As Leavers we're supposed to vigorously disagree with our opponents. One such opponent is Professor Duncan French writing for europhile blog "The UK in a Changing Europe".
take home point is largely that Brexit is complex, requires a good
deal of compromise, it's not going to be done in a hurry and there
are obvious pitfalls to each approach.
He says "In the event
that the UK were to withdraw from the EU, it would undoubtedly seek a
new arrangement with its largest trading partner. Such an arrangement
may be similar to that which Norway has as a member of the European
Economic Area (EEA), or it may need to be bespoke on the basis that the
UK had been a full member of the EU and its ties more integrated than
those of Norway, which has never been a member. And has often been
remarked, Norway is subject to many of the rules of the EU, without the
benefit of being involved in their negotiation."
We're not going to dwell on his largely baseless assertion
that Norway is not involved in the negotiation of EU rules. Anyone who
wants to try this argument on with us is welcome to humiliate
themselves. What we do note is that the first and most obvious solution
to his mind is in fact the Norway model.
For us, this
is something of a vindication in that from a practical real world
perspective, not only is the Norway model the most sensible, but also
the one our own negotiators would probably arrive at by default given
that they have time constraints and have to work within the political
realities that present themselves. In essence, we have a europhile
academic arriving at the same conclusion we did - the Norway model is
the only game in town if we want to leave the EU.
French expands the point further by saying "European Union law has been integrated into almost
every area of British law; employment, commercial and company law,
health and safety, environmental law, agriculture and fisheries issues
to name but a few. Indeed, in light of the likely formation of some kind of an ongoing
relationship between the UK and the EU after an exit vote, and the
complexity of surgical removal from British law of “EU” elements, if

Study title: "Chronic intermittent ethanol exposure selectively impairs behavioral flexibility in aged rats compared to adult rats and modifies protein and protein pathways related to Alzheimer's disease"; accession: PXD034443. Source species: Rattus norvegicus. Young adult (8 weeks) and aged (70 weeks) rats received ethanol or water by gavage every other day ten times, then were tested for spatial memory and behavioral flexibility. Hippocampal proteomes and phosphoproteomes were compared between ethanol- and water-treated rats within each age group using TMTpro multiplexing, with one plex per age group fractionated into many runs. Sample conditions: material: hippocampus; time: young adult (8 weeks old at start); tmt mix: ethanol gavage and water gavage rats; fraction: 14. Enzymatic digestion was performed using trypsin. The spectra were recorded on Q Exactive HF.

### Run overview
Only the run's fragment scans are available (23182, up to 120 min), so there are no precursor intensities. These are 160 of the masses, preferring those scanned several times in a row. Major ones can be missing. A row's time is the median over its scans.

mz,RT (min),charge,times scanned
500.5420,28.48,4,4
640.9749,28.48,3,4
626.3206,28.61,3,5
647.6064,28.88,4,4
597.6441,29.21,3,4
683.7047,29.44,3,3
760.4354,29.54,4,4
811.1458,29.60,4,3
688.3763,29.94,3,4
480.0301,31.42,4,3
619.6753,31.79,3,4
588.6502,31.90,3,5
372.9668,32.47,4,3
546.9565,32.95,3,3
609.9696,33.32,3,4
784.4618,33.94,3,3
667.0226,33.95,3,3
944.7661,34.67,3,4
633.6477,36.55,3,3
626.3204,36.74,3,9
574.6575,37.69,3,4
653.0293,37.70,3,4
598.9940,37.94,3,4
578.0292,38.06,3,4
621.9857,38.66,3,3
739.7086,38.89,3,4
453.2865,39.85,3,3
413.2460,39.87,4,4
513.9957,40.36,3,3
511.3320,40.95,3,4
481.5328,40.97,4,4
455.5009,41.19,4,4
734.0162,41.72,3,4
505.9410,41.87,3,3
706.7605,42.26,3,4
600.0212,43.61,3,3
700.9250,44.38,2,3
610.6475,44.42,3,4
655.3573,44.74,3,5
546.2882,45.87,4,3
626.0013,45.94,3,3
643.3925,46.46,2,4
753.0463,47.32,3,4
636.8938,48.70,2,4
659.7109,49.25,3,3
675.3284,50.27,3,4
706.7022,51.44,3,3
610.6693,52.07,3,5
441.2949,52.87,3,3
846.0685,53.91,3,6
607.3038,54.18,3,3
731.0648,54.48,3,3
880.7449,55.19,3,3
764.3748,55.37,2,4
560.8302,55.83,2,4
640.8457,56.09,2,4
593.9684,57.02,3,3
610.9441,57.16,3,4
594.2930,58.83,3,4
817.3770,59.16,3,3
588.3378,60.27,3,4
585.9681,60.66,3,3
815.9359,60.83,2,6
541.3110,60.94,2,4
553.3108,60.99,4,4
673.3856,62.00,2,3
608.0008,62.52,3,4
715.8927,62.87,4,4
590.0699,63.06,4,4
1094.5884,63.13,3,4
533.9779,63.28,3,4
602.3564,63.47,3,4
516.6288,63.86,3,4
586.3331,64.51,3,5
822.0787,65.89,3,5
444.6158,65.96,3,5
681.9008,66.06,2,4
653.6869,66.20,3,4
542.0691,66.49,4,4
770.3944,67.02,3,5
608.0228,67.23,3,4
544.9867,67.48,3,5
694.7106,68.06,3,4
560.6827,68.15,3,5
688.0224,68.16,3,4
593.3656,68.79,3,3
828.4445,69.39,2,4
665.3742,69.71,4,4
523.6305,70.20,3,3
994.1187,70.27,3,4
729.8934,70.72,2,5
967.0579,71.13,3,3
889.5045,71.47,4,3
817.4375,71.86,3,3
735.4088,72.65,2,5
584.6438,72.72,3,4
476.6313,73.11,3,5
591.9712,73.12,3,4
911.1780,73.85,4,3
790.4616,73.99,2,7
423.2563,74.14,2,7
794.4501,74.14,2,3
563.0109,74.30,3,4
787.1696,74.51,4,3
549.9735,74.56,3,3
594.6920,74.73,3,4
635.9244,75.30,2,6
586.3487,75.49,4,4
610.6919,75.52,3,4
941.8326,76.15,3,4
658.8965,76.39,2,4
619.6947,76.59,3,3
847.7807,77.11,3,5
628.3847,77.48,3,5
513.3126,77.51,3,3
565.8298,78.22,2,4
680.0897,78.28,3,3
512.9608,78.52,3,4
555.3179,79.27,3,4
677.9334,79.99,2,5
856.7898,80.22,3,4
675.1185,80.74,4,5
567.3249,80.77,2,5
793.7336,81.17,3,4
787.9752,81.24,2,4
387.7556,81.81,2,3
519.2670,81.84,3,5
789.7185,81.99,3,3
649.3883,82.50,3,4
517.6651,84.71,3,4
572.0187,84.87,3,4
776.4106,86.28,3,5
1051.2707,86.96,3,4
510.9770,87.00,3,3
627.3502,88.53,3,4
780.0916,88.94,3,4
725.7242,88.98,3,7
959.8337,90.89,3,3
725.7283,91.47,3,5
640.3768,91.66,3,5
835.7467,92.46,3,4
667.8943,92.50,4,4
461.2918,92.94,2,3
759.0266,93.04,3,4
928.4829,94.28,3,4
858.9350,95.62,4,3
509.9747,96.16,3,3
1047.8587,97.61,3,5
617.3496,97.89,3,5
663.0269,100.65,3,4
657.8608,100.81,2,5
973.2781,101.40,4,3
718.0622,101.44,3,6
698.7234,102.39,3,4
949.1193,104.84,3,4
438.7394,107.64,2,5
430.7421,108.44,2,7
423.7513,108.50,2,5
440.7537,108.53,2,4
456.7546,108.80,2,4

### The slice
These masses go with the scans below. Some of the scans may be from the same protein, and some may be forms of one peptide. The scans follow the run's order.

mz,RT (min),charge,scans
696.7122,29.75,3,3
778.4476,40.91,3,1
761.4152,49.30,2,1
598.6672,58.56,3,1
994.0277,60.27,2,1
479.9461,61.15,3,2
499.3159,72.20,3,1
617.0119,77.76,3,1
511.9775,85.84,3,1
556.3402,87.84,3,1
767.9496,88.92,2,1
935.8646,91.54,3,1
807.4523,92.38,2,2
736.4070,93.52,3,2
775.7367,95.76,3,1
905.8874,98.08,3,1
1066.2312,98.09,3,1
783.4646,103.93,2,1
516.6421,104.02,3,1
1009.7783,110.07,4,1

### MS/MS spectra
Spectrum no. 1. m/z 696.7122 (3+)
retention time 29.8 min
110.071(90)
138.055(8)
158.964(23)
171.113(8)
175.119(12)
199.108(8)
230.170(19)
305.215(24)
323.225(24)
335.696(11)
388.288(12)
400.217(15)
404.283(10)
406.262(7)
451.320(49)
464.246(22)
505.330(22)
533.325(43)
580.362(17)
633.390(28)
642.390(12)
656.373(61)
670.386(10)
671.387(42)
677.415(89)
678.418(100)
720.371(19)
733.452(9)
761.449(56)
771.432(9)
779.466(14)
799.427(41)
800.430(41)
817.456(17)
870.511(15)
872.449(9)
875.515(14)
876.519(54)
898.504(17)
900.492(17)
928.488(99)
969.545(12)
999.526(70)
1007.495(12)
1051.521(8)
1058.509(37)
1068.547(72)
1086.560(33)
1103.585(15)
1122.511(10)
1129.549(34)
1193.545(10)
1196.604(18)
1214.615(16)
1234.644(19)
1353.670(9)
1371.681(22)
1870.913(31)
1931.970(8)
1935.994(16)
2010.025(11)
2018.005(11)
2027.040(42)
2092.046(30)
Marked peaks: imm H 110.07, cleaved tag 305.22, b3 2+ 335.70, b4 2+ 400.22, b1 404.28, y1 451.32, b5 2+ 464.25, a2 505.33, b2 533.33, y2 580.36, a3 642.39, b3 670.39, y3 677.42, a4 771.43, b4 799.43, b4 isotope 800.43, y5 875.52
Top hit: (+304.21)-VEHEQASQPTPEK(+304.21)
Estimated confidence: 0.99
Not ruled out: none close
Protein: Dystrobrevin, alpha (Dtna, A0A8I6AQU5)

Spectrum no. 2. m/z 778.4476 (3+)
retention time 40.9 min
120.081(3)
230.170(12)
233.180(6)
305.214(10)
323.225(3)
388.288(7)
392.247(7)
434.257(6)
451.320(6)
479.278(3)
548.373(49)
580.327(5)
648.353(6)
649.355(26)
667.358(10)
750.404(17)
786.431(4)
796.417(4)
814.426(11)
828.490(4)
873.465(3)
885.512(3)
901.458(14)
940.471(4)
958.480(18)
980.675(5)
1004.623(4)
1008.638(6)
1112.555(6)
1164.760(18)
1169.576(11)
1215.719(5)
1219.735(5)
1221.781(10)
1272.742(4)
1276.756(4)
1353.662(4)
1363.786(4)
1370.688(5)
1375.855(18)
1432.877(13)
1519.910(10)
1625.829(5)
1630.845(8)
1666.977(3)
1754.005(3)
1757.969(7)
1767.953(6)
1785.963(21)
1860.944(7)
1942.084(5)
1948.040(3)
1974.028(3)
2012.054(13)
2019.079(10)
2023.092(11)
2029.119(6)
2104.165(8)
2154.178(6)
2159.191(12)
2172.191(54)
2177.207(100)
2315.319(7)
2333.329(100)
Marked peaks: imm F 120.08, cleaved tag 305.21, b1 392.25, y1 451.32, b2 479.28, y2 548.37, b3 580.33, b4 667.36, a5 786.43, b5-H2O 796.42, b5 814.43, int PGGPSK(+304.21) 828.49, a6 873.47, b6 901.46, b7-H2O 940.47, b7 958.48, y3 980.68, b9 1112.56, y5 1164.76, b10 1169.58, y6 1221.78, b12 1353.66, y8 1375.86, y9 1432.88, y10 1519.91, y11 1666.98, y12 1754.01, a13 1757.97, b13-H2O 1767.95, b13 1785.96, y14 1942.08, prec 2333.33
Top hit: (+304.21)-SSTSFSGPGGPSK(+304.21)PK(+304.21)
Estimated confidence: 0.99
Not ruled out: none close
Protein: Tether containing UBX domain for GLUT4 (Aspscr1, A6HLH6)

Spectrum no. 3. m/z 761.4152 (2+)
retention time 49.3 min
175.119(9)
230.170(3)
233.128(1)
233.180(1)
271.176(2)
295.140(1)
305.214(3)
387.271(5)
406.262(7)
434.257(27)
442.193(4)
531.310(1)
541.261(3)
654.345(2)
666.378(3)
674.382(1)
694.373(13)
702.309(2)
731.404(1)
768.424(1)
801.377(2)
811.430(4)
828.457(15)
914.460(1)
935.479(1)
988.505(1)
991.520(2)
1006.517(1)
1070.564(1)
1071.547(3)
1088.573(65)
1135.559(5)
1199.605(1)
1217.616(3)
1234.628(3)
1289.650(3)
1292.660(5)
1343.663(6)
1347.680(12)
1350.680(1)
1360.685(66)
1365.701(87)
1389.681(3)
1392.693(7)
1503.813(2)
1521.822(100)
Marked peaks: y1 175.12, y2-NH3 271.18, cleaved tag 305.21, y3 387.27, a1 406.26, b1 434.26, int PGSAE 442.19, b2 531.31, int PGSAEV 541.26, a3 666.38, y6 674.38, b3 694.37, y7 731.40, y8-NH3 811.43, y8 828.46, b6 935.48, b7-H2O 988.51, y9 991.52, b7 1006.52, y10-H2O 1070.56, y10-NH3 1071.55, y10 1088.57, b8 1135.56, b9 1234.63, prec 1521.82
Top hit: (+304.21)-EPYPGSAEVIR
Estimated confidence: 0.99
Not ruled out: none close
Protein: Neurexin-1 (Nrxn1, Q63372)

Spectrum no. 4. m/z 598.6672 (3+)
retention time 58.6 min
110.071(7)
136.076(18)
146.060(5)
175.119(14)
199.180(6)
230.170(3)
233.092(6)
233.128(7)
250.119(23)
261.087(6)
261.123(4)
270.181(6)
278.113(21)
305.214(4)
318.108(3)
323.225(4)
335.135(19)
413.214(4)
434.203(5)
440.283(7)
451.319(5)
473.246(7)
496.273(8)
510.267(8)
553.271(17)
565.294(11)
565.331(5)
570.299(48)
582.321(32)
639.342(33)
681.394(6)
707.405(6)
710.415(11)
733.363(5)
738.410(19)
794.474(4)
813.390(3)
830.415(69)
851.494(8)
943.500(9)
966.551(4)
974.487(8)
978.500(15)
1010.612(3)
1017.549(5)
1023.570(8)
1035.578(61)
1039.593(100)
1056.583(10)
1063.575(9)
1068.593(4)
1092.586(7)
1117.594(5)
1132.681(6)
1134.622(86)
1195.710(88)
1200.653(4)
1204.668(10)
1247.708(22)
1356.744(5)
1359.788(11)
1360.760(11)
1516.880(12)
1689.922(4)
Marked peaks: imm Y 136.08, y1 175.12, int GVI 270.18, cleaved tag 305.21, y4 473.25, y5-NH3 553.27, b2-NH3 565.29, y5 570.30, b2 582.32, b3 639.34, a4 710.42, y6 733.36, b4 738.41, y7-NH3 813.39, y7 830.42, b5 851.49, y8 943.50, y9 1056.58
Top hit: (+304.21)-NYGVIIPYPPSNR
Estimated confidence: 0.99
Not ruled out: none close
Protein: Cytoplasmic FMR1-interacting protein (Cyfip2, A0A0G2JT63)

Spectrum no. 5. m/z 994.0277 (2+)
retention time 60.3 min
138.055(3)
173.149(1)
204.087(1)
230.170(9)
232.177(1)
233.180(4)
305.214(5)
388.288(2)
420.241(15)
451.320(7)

indeed that was possible – together with having to meet new EU rules to
maintain access to the single market in the future – exit from the EU
would have substantially less legal impact than many might imagine."
in mind this a europhile saying this. What he's saying is is that while
Leavers will have to significantly lower their expectations - very
little would change as far as business is concerned. So he is by
definition confirming that the Norway model is a risk free option.
And in that we would agree. This is why the Norway model is the first choice of interim solutions in our own Brexit plan
where in the first instance, we adopt the entire body of EU law as our
own, using the Norway model as a departure lounge to de-risk Brexit -
and then we take our time disentangling ourselves from the mistakes of
What we do get almost immediately is a
full vote at the global level with right of reservation and a veto, and
all the time in the world to decide which laws we want to keep, with one
of the finest minds on the Europhile side confirming for us that it's a
risk free proposition.
This ought to focus minds on
the Leave side as it is a note of caution to moderate the kind of
promises they make as to what Brexit may achieve in the short to medium
term - but it seems the best minds in the business are agreed that the
Norway model is a safe bet - and thus it follows, the remain side lack
credibility with their ever more risible scaremongering.
adopting the interim Norway model, we clear out and bypass all of the
points of contention, thus we are left with just one argument - the
one of whether Norway has influence in the rule making or not. That
ought to be an argument we can comprehensively win.